Interview: Robert McDonald

Poetry has Robert starry-eyed. Credit: Shane Khosropor


A poet charges his poetry not by imitating forms that precede him, but by inventing his own.

Such is the case with Robert McDonald, whose work I found in the current issue of La Petite Zine. Though his two featured poems (Postcard Composed in the Barbershop of Candlewick ParkPostcard From Where the River Look Rises) are quite different, they both boast a ‘postcard-like’ foundation.

Indeed, much like a scribbled letter from a foreign locale, each poem is brief, poignant, and distant. Each poem captures a certain mysticism, which, I believe, is increasingly essential to a modern aesthetic which otherwise prides itself on plainness.

More of Robert’s postcard series recently appeared at Escape into Life. Otherwise, his writing has been in a bunch of journals: Elimae, Pank, The Prose-Poem Project and more. He works at an independent bookstore in Chicago. Read his fantastic blog here.

An Excerpt:

The Interview:


A Van Gogh scribbled on a napkin probably wouldn’t bring in 40 million. Still, marketers of the Kindle and Nook tout e-readers as no different from their print counterparts. How does that pass, unquestioned?


I have been a bookseller for 20 years, so I am predisposed to panic at the mention of e-readers.  But really, I don’t have any fears about the survival of the printed word, including the book.  It may be that e-readers will bring some publishers down, but publishing that the mass media pays attention to is all large-scale corporate publishing. 

Some of these publishers will fail to adapt, and crash, some of them put out so much crap in an attempt to find the big hit book that they lose money and so displease their shareholders.

But small presses are alive and well. And the death of Borders makes some room in the forest for small book retailers to grow. I am not an e-book consumer, but I am trying, successfully, not to fear them.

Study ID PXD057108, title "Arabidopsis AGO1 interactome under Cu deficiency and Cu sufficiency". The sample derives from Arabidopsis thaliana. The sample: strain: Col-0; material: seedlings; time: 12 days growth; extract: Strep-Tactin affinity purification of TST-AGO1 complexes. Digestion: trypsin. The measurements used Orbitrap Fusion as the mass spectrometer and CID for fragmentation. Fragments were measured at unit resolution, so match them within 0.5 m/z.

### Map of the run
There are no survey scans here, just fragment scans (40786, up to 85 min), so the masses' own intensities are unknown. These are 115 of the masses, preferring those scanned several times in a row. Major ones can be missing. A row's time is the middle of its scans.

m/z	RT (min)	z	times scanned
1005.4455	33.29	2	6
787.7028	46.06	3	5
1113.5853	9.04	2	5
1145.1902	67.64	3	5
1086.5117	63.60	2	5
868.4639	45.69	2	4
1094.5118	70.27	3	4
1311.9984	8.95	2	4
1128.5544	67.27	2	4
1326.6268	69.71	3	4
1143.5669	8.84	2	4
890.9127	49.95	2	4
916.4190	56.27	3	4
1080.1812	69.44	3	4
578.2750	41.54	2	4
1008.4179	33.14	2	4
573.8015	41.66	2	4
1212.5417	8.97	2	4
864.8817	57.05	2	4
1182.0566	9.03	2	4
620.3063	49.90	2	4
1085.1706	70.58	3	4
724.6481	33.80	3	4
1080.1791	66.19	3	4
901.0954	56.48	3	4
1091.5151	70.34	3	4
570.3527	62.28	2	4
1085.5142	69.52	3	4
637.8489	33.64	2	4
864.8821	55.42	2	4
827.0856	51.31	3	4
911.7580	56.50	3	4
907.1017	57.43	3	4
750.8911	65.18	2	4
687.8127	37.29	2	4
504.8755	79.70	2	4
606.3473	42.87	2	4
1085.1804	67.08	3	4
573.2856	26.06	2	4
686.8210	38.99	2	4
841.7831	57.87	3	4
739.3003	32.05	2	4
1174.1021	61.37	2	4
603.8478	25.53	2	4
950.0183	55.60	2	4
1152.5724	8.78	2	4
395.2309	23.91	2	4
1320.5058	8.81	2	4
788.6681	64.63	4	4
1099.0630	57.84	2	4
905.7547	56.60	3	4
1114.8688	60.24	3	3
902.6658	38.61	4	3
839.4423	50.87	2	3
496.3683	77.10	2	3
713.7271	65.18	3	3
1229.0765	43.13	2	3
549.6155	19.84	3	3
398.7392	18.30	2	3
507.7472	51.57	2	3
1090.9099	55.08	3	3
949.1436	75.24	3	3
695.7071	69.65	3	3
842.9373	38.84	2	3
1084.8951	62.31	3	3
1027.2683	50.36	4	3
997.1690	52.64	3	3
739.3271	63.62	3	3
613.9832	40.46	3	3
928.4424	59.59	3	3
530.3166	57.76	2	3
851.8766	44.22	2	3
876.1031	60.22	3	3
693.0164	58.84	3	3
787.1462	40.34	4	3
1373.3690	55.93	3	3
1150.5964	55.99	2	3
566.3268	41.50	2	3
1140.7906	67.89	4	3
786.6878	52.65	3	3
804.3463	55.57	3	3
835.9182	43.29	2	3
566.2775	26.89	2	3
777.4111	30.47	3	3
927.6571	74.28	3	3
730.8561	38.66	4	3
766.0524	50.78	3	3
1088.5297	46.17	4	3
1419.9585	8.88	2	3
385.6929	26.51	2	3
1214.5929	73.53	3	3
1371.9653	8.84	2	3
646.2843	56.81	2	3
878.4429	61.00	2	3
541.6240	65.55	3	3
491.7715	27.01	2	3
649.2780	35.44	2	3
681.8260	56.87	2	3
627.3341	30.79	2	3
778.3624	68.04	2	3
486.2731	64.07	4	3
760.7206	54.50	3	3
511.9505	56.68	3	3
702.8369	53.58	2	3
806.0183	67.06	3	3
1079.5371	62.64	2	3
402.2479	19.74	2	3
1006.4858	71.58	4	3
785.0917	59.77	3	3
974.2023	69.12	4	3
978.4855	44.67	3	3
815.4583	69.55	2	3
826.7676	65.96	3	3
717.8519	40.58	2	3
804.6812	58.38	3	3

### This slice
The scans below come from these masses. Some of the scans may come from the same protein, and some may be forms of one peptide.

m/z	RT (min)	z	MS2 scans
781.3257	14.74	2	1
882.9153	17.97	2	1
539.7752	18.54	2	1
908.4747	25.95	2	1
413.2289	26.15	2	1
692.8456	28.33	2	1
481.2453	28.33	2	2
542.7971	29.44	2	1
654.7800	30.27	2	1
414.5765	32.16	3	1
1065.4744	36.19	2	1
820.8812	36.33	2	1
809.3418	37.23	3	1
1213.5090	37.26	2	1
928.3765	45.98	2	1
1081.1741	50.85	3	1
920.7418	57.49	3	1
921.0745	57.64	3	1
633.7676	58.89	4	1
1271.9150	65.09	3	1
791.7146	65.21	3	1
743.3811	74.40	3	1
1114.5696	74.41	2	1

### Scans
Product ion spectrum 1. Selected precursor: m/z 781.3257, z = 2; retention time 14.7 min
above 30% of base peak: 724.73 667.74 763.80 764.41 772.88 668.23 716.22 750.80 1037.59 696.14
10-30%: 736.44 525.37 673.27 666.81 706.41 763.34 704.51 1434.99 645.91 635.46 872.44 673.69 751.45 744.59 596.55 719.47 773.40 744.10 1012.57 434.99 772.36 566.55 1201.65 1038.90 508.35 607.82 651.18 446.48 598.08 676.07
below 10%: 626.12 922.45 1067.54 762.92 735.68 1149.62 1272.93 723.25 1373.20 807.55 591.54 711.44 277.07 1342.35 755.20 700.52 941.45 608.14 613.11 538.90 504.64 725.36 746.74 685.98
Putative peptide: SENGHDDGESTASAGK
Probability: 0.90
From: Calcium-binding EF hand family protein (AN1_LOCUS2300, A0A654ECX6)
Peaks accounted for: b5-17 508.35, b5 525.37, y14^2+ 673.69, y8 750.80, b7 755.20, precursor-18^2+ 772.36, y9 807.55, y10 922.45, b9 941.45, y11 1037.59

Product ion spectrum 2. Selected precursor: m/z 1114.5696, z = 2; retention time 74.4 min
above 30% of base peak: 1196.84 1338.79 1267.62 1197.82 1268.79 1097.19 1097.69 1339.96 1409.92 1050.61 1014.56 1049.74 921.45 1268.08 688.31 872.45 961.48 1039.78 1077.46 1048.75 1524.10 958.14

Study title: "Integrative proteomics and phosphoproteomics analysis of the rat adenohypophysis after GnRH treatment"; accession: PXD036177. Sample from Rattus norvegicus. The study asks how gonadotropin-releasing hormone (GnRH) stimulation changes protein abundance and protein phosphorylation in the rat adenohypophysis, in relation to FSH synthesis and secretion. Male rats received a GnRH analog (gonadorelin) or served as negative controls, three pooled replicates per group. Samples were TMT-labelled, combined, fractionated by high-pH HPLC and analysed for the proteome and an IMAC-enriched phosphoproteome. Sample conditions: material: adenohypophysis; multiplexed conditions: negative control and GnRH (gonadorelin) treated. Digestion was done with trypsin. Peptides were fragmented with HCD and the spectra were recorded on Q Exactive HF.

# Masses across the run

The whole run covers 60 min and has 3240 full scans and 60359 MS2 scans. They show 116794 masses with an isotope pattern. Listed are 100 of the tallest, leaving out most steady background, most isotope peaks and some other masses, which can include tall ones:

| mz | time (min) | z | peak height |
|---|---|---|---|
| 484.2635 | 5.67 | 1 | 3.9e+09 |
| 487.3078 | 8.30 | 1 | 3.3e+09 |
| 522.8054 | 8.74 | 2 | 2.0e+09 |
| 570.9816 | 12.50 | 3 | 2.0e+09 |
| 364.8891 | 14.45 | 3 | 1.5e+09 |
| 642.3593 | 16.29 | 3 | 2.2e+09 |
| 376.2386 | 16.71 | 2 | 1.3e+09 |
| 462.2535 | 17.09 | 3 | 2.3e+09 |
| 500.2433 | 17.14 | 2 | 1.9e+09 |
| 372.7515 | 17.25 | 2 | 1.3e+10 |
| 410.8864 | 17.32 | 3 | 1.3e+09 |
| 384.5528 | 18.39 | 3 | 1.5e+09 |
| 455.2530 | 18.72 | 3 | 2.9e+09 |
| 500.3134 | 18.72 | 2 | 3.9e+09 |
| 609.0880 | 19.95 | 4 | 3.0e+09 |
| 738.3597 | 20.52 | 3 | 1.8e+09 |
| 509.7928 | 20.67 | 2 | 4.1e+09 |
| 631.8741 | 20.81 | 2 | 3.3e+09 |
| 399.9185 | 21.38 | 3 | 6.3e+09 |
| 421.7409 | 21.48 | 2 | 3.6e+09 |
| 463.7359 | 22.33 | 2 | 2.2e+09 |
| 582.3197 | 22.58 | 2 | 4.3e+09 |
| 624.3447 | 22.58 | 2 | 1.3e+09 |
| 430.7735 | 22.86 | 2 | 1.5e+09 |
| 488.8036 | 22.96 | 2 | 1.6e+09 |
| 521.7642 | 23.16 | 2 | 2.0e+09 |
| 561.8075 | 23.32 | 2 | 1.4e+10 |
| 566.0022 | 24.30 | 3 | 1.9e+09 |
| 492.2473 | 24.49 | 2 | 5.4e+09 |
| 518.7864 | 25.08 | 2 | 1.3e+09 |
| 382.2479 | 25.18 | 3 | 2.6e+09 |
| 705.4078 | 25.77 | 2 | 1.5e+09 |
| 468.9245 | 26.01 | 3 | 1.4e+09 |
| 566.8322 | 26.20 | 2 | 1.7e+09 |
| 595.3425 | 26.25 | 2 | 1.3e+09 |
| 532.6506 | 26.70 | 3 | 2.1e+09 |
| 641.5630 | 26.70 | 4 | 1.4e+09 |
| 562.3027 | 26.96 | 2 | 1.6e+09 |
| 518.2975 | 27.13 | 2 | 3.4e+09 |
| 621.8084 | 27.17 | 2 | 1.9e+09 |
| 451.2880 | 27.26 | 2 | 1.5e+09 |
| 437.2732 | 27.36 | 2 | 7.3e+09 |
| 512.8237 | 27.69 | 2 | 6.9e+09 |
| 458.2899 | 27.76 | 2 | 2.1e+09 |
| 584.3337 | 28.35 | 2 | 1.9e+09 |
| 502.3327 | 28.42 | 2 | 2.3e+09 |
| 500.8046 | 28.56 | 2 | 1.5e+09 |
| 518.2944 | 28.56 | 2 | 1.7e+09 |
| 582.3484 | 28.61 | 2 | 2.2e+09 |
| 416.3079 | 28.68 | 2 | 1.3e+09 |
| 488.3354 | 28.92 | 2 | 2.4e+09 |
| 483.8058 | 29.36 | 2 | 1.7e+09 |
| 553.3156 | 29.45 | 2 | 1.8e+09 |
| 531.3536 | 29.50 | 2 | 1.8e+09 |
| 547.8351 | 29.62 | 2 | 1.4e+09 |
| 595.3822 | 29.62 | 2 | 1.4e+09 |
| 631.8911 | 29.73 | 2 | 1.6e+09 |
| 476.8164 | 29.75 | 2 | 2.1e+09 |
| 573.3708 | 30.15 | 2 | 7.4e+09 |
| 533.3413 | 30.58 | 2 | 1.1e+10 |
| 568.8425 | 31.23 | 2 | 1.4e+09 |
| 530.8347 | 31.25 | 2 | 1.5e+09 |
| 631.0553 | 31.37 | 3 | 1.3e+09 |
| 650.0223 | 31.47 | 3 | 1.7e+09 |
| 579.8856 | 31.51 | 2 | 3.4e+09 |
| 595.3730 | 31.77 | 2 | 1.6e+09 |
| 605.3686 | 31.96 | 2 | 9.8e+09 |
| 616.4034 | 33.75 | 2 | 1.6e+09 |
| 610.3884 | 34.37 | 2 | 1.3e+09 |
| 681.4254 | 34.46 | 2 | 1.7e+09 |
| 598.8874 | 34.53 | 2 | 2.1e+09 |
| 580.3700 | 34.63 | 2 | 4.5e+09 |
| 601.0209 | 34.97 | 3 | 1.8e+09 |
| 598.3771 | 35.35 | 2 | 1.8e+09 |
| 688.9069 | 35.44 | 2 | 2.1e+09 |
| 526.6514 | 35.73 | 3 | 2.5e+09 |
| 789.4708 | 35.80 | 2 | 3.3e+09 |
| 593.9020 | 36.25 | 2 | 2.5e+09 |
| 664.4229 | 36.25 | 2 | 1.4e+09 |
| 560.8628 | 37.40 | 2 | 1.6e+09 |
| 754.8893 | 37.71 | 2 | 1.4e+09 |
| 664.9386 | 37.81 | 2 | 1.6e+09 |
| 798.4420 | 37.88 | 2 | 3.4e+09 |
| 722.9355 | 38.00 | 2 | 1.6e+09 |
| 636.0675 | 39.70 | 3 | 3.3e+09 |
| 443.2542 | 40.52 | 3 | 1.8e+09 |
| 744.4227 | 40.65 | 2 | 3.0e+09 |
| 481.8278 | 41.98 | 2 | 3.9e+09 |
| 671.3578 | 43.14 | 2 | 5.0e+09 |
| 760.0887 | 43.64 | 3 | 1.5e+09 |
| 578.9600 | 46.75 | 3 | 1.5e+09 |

What does an artistic mind prefer: A glut of shadows and latent despair, or bright lights and champagne?


Do I have to choose one or the other?  I can only speak for my artistic mind.  I tend to write from the dark side. If I can write about what scares me, what grieves me, what angers me, I can put it in a form, a box, and at least have the illusion of understanding, and maybe even controlling that fear, grief, or anger.

But I don’t want to dissect happiness, my happiness, and control it in that way.  I am always afraid that if I look too closely at the light side of things I’ll discover how illusionary it all is.  That being said, I like champagne. And it tastes best in dim light that pushes away the glut of shadows.


Jhumpa Lahiri recently wrote a piece for the New Yorker discussing the formative years of her writing life. Did you experience a moment, or pivotal point, when you ‘knew’ you wanted to write?


Other than a brief high school flirtation with the thought of going into horticulture, I think I have always wanted to be a writer.  It goes back at least as far as my memory of reading novels, so back to third or fourth grade. My concept of what “being a writer” means has changed over time.

By now I guess I am a writer. A writer being someone who writes, rather than someone who makes money writing.  I’d love to be the person who earns my living writing, someday.  But that is so rare.  And writing, even for myself in my notebook, so satisfying.


Your pieces in La Petite Zine are both entitled “Postcards…” Indeed, they are brief, poignant, and suggestive of something distant. What attracted you to the ‘postcard’ and its form?


I have a large body of work, but I have been very bad at figuring out how to make a collection, so that any manuscript I came up with was just a “Selected Poems of Robert McDonald” rather than a singular creation, with the feel and tone of its own. I have a series of poems, “The November Letters,” that all begin, “Dear November…” and I’m attracted to the form of the letter poem, the poem of address.